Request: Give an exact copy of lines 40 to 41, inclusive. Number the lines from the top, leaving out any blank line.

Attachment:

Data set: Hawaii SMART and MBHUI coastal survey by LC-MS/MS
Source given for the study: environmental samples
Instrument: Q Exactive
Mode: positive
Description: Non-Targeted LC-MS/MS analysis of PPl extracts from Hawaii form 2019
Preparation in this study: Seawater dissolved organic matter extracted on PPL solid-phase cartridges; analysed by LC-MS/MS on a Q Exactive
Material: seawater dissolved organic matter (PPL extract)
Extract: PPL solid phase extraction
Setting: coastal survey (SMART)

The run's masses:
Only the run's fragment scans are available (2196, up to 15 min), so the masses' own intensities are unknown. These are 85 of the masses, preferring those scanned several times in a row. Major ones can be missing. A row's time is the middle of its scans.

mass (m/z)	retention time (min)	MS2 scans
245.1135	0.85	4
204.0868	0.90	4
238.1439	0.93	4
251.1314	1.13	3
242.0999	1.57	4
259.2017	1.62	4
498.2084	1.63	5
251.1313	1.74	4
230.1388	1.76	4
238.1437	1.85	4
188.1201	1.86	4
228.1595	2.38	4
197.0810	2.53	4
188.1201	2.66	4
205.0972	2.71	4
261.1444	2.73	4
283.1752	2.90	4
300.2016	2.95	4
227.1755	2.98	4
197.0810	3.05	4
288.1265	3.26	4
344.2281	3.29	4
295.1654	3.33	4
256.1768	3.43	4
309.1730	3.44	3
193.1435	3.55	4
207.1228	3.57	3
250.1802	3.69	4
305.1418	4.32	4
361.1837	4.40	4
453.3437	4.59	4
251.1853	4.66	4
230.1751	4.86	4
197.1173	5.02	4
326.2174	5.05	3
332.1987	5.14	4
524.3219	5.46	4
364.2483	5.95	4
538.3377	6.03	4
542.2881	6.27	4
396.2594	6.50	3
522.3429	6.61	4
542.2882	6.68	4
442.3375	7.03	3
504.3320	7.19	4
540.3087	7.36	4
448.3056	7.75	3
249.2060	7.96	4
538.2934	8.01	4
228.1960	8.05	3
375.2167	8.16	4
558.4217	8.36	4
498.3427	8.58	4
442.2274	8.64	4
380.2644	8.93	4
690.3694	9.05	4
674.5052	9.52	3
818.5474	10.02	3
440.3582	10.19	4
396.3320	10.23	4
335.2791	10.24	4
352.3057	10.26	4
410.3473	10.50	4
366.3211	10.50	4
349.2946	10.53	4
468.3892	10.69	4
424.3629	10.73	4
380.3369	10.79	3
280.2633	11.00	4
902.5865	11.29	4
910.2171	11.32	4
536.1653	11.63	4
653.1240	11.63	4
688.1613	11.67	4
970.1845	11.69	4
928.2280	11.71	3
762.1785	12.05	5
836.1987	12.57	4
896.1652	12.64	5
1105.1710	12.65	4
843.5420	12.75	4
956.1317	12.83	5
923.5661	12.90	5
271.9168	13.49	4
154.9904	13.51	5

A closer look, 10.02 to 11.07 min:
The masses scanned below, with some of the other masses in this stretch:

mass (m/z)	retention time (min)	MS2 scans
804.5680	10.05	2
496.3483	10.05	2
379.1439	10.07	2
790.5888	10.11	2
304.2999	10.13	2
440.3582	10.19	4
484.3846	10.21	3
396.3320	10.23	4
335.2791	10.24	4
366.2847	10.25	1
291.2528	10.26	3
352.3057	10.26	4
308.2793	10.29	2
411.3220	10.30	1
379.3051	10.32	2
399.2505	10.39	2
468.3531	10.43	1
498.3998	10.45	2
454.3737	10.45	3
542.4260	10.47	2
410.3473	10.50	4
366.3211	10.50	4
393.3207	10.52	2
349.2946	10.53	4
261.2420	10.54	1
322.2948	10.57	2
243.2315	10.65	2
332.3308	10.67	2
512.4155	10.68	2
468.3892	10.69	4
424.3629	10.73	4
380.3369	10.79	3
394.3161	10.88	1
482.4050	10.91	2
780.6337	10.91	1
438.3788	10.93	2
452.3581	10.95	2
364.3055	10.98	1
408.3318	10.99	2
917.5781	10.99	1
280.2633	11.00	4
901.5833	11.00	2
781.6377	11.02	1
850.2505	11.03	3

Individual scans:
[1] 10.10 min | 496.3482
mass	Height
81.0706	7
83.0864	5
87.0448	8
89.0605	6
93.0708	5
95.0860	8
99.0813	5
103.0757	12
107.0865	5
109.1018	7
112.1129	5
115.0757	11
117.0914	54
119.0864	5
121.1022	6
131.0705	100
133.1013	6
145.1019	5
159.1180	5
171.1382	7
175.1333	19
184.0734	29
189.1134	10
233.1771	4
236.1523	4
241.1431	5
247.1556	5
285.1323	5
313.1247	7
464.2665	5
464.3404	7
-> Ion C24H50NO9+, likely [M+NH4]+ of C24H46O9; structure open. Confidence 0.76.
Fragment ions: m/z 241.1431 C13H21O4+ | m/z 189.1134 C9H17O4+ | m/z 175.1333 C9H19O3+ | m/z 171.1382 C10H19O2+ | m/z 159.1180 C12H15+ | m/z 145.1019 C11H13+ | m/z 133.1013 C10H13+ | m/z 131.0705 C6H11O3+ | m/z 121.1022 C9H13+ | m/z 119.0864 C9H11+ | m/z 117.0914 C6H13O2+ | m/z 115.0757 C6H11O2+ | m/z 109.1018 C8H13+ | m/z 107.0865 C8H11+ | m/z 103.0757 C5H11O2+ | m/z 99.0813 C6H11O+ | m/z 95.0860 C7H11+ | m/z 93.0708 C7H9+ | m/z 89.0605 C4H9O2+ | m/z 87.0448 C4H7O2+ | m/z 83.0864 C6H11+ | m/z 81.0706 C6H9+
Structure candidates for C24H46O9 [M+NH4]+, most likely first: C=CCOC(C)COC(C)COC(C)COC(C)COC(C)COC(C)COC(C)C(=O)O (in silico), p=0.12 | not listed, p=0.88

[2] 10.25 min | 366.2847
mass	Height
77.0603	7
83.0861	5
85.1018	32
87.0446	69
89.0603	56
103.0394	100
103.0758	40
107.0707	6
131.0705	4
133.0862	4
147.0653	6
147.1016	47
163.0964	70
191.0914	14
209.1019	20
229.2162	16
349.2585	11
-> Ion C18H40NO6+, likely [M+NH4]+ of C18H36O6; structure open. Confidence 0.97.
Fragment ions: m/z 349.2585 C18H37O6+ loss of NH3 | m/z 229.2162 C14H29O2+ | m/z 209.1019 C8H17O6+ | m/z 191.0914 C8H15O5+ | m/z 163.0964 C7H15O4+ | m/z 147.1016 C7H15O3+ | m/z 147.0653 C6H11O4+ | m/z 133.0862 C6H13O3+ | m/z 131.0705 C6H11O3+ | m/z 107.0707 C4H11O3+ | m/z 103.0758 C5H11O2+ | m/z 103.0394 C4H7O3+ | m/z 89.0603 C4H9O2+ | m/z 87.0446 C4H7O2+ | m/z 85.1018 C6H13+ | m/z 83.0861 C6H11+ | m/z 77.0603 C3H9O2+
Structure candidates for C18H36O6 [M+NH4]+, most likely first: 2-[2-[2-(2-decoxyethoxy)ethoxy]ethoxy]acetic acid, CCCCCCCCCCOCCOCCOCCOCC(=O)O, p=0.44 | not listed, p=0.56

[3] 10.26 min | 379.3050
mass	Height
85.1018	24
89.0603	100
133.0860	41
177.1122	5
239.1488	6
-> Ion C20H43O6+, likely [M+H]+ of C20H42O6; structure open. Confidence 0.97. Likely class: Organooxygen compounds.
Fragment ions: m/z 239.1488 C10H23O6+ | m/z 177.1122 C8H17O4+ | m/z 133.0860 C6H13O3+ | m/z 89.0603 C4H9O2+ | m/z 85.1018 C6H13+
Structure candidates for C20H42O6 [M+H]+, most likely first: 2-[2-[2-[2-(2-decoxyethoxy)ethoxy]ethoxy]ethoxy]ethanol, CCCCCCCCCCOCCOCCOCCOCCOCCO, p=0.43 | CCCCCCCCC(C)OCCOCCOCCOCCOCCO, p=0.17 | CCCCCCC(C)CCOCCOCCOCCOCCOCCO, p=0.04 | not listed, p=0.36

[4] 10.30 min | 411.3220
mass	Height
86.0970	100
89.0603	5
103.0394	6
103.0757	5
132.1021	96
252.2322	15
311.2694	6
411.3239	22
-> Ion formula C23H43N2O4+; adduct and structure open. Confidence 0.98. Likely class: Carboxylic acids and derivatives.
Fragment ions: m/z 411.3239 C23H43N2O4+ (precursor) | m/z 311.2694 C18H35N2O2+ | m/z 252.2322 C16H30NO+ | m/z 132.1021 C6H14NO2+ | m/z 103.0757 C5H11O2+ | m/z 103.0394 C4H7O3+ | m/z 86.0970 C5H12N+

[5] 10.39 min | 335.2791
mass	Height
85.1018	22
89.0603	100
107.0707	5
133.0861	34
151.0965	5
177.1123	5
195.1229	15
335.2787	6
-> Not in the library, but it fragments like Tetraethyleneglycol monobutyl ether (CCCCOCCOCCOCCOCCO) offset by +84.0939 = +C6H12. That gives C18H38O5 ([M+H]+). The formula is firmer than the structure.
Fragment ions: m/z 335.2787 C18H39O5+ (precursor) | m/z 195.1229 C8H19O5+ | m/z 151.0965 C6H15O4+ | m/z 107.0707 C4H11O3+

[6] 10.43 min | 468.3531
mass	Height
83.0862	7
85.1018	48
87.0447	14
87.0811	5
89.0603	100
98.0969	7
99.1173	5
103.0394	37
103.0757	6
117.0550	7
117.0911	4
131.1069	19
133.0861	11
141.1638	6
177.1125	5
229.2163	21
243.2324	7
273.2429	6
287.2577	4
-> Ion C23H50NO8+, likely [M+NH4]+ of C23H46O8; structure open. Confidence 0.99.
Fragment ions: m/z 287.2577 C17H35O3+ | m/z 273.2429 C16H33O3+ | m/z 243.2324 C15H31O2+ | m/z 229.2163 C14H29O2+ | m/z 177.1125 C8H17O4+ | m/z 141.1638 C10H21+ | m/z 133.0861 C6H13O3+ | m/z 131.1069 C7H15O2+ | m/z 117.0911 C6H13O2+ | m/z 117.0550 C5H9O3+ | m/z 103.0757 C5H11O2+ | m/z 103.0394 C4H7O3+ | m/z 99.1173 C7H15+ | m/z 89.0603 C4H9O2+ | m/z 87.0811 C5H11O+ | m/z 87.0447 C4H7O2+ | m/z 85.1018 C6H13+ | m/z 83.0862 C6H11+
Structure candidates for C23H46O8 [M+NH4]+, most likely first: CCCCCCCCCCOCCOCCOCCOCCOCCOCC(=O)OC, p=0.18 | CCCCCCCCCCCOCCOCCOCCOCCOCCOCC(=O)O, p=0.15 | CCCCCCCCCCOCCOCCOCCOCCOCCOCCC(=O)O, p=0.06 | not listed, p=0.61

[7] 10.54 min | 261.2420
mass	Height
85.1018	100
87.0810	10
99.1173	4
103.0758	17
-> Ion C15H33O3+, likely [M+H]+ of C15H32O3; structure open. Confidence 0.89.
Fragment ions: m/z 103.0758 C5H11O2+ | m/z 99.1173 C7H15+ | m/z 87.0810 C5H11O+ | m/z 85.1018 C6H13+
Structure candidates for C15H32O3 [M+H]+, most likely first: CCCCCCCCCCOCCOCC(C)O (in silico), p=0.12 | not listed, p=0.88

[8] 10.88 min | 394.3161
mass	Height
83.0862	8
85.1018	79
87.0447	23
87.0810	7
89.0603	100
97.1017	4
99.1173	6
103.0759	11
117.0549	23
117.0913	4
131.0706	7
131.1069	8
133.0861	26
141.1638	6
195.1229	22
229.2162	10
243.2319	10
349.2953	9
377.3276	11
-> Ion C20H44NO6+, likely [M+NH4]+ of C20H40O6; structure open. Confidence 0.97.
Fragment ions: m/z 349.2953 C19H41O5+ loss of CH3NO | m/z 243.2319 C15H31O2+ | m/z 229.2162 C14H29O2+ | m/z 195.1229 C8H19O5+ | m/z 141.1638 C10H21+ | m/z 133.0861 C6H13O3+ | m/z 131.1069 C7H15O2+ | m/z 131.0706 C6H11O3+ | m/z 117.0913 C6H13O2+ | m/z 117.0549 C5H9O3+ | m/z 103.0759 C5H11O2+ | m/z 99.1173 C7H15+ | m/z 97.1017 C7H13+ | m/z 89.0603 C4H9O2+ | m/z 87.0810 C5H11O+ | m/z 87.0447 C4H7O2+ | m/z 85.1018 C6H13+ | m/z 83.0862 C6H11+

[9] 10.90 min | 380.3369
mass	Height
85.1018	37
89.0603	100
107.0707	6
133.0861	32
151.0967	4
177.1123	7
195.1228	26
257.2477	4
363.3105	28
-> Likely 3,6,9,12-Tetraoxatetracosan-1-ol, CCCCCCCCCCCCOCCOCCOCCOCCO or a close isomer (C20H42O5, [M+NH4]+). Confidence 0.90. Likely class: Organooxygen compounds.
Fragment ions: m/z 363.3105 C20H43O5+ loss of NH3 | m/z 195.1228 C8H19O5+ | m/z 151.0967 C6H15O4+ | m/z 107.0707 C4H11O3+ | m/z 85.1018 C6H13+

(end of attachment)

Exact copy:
250.1802	3.69	4
305.1418	4.32	4